This can be achieved in a number of ways:

  • Sponsored training at colleges, universities or other training body including corporate  financial support, day release to attend course and study live to prepare for exams or certification
  • In-house lunch and learn sessions either live or online where experts deliver workshops in their specialist field. These are particularly useful to employees who struggle to attend evening course or even leave their day jobs.
  • Distance learning: This is particularly useful to train employees who are dispersed geographically. There are a number of online training using multi-media interactive tools including online breakout rooms, quizzes, games, videos and presentations. The downside of this is that sometimes participants can feel isolated without face-to-face interaction.

3. Mentoring

Assigning mentors to junior employees can give them exposure to skills it would be difficult to pick up in a formal training. Download my eBook “Make the most of Mentoring”

Creating upskilling and reskilling opportunities in your organisation is vital to the health and success of your business. Committing to lifelong learning is an essential part of planning for the future especially as advances in artificial intelligence and automation gather pace.

If you want to upskill and reskill your teams – get in touch now!


 

70 year career

Are you ready for a 70 year career?

“Live long and prosper” as the saying goes, but how are we going to handle lives that could potentially span 100 years? Life expectancy has been increasing steadily since 1840 by three months per year. Gratton and Scott in their book The 100 Year Life references research from 2009 which suggests that if the trend continues, more than 50% of babies born in developed economies since 2000 may reach the ripe old age of 100. But how are we going to plan for a 70 year career?

“Metro, boulot, dodo”  is the French equivalent of – the rat race, the same old, or groundhog day to convey the routine repetitiveness of our lives. It somehow seems sexier in French. But if we live longer, we are going to have to work longer. The prospect for many of retiring before the age of 70 may become a pipe dream. It means that we need to extend the longevity of our earning capacity as we spend an increased amount of time in the workplace. How this will impact our careers and skill development, set against a background of increased AI and automation, remains to be seen.

Ageism is already rife

It is all going to require a pivot in thinking, not just from a workforce planning perspective but to our own approach to our careers. This is especially important as we will have to make financial provision for ourselves for many more years. But how many?

This is set in an era where in some geographies ageism is already kicking in at forty. Mark C. Crowley, tweeted over the weekend “IBM fired about 20,000 American employees over the age of 40, which amounts to about 60% of its total U.S. job cuts during the time period in question.” He also confirmed that the trend is also becoming more common in Australia where 30% of the population are impacted by ageism.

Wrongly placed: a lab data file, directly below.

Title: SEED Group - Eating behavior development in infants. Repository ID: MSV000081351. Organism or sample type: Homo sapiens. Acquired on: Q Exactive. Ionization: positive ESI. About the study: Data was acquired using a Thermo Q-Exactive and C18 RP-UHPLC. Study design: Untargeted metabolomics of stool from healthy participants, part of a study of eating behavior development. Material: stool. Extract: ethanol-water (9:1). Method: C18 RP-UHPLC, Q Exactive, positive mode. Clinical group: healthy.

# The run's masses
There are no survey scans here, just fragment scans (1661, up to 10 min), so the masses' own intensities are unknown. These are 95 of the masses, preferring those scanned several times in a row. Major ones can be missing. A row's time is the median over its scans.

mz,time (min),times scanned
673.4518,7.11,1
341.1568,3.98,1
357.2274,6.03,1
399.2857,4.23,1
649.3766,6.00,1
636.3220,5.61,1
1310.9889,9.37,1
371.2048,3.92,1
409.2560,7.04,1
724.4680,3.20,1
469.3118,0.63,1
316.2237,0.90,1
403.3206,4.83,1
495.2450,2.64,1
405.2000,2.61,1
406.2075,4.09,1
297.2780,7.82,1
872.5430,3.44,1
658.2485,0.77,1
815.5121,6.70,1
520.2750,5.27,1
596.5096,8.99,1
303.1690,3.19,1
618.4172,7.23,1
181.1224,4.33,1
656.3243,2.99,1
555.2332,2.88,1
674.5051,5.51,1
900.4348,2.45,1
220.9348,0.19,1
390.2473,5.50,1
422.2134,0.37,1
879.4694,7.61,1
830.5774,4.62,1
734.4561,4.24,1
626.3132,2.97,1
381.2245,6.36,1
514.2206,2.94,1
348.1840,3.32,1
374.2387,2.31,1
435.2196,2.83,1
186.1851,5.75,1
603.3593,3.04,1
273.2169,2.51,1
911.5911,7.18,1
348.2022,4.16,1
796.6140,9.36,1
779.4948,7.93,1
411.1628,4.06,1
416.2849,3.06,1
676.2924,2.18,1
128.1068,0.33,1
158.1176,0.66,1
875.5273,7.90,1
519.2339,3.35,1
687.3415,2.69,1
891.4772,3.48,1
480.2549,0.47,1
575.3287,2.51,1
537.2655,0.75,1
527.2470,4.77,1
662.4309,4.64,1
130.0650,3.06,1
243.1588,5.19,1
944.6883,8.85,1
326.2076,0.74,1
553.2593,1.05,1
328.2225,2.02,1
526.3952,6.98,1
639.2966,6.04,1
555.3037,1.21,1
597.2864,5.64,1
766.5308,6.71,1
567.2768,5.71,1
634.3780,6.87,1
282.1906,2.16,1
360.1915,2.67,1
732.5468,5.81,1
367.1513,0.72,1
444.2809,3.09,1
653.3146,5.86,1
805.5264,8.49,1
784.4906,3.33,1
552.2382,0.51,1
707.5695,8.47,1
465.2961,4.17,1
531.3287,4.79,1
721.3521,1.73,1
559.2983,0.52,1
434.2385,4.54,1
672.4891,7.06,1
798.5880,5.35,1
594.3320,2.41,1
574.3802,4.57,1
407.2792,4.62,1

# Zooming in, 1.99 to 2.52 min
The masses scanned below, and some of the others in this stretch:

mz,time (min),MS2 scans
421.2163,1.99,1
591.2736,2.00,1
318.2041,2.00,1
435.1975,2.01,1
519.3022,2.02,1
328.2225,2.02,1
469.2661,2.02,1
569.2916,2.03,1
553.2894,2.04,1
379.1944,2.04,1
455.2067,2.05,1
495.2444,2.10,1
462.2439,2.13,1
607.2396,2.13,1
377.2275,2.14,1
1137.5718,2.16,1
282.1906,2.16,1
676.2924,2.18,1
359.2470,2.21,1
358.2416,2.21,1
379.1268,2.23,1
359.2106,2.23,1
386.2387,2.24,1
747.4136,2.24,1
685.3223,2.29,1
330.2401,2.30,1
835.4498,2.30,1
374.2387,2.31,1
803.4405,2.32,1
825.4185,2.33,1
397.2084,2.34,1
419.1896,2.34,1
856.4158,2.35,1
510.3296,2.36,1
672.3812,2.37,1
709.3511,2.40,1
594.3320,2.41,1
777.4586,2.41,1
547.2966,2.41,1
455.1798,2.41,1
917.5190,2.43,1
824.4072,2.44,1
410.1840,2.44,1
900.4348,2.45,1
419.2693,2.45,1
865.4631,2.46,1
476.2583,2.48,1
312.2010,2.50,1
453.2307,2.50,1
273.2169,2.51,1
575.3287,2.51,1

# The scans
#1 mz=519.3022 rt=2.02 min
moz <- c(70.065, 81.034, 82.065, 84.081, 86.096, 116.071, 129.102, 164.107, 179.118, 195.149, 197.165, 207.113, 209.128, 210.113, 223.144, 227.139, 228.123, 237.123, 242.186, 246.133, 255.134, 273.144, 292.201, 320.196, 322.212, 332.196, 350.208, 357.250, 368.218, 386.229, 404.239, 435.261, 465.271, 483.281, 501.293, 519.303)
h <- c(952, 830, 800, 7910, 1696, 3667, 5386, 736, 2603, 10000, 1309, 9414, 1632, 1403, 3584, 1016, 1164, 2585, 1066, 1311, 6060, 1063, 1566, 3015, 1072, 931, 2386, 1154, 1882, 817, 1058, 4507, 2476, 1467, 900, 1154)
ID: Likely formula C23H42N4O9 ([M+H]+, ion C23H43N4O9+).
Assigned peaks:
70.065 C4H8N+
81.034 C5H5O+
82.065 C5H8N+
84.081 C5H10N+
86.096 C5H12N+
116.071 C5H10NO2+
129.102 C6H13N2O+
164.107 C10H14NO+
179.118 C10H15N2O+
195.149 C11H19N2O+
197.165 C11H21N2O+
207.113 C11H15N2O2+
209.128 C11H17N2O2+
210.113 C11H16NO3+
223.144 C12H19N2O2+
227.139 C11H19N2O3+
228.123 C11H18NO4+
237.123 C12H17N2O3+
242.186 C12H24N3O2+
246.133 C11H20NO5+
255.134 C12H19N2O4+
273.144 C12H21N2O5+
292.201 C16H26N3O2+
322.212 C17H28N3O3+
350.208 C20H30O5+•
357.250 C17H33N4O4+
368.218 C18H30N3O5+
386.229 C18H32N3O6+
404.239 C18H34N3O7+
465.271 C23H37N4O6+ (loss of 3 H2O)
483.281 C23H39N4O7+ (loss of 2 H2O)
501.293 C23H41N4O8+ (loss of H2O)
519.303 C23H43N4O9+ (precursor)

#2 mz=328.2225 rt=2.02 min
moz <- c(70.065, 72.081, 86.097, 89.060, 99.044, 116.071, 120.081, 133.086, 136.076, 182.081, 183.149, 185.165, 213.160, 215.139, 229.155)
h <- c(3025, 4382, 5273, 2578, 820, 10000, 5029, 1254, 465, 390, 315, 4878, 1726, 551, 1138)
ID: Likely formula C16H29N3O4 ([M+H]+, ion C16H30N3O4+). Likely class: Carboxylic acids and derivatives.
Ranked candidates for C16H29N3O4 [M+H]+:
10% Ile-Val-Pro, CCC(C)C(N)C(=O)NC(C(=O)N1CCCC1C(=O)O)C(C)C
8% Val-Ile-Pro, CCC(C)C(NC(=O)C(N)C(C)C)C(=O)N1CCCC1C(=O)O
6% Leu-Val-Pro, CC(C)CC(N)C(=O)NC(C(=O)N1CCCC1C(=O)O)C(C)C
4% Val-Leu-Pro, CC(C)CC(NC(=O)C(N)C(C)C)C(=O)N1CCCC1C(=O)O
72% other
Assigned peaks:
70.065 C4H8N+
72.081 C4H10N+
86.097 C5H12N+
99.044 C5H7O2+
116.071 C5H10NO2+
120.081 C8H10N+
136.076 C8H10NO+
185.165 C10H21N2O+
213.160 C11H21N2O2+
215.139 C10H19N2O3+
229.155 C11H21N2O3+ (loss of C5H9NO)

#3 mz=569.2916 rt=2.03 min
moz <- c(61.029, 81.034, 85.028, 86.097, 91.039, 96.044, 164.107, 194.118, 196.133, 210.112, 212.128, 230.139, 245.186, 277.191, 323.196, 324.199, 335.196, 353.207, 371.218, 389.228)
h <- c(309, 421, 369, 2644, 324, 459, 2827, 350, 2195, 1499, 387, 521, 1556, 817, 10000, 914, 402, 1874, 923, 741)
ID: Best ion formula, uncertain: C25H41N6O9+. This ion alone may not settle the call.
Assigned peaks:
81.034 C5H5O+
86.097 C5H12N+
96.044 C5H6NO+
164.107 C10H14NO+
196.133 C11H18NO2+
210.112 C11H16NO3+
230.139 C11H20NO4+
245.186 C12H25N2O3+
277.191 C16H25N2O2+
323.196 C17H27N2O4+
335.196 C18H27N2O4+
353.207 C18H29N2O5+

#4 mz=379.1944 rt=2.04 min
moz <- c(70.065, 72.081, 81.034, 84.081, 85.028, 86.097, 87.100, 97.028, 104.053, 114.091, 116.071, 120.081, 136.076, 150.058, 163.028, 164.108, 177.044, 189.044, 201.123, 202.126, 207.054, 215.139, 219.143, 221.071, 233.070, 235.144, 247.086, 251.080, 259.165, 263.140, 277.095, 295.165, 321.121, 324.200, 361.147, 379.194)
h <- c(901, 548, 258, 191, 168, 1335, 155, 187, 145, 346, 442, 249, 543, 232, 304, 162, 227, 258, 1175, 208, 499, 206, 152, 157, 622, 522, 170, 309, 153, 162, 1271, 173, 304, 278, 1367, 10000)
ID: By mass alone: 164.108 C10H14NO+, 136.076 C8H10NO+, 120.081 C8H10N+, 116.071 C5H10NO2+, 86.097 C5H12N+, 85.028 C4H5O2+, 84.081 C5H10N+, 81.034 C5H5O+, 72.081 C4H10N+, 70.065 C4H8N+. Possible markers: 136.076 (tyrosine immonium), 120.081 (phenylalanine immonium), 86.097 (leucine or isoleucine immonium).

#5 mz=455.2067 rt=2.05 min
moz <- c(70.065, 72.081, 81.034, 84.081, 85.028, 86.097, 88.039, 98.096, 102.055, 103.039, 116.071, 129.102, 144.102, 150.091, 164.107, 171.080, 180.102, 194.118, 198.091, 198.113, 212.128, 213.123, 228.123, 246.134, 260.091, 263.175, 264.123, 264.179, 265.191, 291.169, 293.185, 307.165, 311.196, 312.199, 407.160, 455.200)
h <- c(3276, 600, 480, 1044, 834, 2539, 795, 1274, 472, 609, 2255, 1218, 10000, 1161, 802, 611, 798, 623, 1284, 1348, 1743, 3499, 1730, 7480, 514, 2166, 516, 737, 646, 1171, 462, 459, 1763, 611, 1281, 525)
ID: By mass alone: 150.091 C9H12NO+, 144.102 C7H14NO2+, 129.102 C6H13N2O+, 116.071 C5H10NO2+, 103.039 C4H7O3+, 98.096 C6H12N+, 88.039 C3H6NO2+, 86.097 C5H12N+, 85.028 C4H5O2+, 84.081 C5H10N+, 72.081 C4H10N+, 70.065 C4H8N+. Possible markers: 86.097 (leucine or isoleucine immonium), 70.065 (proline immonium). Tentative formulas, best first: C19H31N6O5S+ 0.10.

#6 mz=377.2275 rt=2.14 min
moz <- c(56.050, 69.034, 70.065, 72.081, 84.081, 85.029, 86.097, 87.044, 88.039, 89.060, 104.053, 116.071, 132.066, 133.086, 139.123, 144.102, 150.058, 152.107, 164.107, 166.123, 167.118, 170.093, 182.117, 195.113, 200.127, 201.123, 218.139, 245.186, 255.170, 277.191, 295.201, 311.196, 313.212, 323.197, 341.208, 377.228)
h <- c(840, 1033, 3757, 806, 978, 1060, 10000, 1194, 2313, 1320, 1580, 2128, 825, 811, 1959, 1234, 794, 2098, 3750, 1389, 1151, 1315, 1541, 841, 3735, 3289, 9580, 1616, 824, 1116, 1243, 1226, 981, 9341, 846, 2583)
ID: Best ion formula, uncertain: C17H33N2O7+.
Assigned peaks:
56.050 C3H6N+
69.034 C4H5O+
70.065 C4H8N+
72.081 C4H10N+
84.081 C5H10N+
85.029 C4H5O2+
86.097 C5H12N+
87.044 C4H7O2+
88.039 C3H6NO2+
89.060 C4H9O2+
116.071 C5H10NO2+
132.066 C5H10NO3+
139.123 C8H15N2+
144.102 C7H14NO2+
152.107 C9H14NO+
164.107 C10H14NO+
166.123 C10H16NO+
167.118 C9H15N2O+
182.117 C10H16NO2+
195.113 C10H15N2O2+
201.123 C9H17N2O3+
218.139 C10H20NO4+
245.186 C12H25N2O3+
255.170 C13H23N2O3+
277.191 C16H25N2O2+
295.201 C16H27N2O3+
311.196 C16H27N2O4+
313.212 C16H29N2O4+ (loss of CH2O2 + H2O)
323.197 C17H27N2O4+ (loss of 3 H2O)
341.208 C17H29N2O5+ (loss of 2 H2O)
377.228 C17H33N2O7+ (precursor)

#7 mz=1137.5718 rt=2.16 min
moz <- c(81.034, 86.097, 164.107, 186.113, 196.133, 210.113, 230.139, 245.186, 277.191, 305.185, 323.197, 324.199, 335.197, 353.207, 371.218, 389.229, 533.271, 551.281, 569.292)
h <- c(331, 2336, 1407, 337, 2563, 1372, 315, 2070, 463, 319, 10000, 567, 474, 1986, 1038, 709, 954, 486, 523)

What can we be sure about in a 70 year career?

We will have multiple pivots

Today’s education systems are not keeping up with the outside world. In many geographies we have skill set deficits especially in key areas. Organisations and individuals are going to have to be flexible about upskilling and retraining, multiple times in a lifetime. The hard and fast rules with regard to age and qualification limits will need to be changed as our workforces become more age diverse.

Linear careers will be reduced or disappear

Red lines about training for something by a specific age will become things of the past and linear career paths will disappear. With a career possibly lasting until the age of 80 there will be no reason why someone can’t train as doctor; lawyer or engineer at the age of 40 or 50.

Universities and workplaces will also become multi-generational.

If we are going to have a 70 year career then we will have to accept that our educational qualifications will need to be updated continuously. The World Economic Forum has listed the key skills for 2020 and they are mainly what are traditionally called soft skills or perhaps should be more appropriately called Complex Skills. We will be constantly upskilling and reskilling in our careers and employers will refocus on hiring for potential. Organisations will have to invest more in training.

Work places which are already multi-generational will see an even wider age range.

Multiple revenue streams

Living longer we have to be sure to set aside more of our revenue to protect our older age. Many of us will have slash careers. 

The phrase was originally coined in the book One Person/Multiple Careers: The Original Guide to the Slash Careers, by Marci Alboher. People with slash careers are those making multiple income streams, simultaneously, from different careers. Sometimes they are connected by transferable skills. There are also different strands of the same function which loosely connect them. For others they are ways of monetizing different interests. The key thing is that they are all equally important to the Slash Careerist.